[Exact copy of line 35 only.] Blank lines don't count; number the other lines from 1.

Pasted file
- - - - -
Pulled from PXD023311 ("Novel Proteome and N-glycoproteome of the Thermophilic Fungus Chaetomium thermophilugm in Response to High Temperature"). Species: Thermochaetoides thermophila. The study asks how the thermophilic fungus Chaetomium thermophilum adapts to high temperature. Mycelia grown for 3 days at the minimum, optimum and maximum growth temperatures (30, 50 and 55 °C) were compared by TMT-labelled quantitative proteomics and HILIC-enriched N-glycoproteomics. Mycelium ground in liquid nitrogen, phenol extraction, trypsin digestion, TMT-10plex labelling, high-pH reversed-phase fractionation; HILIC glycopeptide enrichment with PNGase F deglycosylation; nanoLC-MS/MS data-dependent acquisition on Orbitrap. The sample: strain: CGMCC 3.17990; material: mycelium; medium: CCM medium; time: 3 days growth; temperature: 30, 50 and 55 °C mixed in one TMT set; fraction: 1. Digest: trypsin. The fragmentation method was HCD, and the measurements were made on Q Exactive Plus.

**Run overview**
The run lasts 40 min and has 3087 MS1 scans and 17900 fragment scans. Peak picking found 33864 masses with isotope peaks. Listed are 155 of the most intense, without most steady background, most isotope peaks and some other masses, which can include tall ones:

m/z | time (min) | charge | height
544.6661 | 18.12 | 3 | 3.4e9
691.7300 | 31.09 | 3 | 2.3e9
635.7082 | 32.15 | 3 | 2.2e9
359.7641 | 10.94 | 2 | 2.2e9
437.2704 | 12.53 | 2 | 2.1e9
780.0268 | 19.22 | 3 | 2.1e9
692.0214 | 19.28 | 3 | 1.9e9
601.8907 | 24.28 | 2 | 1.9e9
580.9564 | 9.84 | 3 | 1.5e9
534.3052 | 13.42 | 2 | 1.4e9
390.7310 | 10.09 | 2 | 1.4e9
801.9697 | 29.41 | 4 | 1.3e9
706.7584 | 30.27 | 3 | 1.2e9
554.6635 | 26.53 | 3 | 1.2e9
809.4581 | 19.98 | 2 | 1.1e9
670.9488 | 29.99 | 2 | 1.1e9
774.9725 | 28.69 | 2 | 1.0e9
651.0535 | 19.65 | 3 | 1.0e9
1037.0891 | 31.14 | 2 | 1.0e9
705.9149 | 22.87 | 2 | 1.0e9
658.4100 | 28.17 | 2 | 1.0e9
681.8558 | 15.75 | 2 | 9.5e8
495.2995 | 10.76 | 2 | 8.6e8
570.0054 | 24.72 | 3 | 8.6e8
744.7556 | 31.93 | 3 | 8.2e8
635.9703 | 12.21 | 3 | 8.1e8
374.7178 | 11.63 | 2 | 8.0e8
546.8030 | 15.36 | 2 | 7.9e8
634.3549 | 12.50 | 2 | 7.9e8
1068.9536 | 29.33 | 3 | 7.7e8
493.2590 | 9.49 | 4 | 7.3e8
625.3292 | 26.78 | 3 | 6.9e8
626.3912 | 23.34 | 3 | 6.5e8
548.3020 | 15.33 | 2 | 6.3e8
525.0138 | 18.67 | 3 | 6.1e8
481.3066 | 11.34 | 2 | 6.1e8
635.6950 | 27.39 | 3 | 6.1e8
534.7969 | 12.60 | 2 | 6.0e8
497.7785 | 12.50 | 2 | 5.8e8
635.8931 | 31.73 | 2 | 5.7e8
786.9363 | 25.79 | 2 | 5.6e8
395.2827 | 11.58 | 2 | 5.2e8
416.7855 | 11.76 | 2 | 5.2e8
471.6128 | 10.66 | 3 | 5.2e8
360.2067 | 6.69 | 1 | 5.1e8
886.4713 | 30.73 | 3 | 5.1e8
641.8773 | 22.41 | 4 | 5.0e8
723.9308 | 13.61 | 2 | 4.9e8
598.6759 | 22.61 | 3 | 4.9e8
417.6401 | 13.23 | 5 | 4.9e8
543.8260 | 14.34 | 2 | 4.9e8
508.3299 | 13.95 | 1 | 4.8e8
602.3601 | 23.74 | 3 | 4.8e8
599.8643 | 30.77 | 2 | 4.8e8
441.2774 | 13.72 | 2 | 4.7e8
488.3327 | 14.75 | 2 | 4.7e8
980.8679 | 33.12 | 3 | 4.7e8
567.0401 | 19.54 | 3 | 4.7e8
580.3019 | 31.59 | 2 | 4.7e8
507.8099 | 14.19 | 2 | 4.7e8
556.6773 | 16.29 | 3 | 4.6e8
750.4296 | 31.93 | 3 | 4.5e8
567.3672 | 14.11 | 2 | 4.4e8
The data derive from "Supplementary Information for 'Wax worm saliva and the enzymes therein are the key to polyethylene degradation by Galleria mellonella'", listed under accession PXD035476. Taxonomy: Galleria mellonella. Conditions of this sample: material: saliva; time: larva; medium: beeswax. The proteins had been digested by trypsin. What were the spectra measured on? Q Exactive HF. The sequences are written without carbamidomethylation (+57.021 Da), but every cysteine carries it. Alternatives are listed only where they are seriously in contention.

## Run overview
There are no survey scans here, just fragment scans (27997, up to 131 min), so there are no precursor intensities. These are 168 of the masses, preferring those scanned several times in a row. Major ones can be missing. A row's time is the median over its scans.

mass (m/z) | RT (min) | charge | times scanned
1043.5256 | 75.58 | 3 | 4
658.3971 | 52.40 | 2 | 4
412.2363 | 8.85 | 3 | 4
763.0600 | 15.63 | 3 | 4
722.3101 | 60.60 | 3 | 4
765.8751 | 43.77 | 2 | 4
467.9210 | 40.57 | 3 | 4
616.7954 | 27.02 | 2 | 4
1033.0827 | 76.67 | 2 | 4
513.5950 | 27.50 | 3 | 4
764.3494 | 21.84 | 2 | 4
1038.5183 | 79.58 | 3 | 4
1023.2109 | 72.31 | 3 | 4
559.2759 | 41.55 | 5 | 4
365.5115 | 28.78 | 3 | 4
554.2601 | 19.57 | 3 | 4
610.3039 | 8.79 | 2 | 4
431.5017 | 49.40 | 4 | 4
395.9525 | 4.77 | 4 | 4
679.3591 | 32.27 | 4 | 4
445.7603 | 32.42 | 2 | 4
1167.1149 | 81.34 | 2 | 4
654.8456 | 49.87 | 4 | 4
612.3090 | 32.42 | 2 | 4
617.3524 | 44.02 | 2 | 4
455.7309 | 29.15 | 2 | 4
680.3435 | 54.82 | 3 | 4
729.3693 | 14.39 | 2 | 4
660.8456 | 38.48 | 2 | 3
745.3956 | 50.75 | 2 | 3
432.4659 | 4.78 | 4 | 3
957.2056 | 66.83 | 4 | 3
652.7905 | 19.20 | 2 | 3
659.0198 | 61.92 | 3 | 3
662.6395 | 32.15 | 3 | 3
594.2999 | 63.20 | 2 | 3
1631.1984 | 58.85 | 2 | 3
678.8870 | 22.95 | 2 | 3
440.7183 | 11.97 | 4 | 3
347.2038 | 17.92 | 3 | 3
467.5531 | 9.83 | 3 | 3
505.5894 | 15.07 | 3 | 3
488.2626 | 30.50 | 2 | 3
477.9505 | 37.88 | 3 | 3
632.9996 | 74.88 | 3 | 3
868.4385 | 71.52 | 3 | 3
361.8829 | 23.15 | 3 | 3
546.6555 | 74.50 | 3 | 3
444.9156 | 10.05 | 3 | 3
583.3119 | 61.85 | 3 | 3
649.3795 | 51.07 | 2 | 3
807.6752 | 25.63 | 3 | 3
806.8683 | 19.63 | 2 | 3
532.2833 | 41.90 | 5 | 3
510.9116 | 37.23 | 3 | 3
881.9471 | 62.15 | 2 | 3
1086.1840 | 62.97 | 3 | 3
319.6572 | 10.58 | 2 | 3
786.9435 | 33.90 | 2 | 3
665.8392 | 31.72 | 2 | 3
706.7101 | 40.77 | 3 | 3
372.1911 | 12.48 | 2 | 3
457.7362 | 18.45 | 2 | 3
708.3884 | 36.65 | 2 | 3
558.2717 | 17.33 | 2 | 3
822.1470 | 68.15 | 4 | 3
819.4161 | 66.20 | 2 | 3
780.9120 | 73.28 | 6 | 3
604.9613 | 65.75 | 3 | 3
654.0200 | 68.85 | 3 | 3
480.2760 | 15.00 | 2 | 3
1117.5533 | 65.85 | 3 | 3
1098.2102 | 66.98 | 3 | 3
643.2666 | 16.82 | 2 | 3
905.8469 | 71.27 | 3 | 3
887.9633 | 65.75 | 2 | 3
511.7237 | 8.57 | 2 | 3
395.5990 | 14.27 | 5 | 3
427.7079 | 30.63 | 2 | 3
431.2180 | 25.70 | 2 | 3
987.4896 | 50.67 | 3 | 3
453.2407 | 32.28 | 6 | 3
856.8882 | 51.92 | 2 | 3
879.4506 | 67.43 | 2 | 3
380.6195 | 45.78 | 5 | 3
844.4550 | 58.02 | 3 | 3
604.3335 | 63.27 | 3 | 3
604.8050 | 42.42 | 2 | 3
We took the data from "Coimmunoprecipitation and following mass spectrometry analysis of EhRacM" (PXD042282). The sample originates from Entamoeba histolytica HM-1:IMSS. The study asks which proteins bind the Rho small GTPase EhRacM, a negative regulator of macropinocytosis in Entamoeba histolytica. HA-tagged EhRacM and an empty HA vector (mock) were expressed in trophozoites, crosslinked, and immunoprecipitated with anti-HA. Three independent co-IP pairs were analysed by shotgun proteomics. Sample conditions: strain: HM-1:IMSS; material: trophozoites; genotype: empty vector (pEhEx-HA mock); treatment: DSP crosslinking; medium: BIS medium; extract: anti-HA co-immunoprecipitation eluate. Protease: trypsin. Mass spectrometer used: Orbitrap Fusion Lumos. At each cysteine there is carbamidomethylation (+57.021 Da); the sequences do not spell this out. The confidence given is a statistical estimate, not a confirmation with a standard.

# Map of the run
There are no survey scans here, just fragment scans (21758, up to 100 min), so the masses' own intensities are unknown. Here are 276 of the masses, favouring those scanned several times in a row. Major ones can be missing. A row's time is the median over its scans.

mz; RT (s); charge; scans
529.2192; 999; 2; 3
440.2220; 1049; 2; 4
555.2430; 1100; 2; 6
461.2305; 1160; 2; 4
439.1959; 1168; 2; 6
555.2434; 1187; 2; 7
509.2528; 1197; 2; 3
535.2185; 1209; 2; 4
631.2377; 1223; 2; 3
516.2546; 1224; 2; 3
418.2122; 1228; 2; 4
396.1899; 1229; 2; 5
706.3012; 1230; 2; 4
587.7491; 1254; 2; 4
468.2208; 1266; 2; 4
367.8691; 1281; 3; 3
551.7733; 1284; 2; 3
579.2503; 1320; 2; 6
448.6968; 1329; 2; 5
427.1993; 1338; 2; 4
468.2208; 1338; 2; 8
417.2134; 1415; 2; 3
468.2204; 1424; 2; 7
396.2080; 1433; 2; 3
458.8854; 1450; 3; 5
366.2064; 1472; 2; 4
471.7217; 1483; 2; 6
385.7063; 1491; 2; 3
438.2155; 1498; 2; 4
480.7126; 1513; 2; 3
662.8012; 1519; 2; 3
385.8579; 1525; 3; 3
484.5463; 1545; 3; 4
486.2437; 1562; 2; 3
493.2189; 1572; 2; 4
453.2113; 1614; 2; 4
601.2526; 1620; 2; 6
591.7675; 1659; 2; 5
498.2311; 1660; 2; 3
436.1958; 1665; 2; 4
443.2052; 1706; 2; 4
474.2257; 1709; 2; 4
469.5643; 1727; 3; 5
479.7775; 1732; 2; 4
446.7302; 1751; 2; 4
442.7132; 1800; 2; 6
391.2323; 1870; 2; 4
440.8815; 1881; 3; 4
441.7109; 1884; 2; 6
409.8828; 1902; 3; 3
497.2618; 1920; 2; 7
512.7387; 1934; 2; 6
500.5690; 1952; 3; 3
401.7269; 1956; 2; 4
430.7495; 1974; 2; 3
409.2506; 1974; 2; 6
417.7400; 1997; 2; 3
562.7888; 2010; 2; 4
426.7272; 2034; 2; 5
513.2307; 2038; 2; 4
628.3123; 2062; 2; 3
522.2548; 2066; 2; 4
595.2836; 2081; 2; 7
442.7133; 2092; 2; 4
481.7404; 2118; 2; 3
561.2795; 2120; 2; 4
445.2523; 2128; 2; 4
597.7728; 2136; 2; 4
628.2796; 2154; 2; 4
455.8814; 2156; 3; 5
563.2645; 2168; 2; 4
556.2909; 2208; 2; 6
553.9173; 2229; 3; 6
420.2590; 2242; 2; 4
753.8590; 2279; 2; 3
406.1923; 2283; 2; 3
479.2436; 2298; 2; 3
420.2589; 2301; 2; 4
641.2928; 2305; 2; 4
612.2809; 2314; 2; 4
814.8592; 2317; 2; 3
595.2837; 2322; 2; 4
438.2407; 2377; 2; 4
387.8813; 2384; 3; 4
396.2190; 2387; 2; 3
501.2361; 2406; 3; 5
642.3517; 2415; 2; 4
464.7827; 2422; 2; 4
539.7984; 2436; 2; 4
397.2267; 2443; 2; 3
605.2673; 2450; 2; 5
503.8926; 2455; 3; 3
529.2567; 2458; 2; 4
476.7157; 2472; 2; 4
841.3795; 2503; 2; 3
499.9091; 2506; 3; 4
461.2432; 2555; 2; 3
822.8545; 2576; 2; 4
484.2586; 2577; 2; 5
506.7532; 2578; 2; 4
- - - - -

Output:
493.2590 | 9.49 | 4 | 7.3e8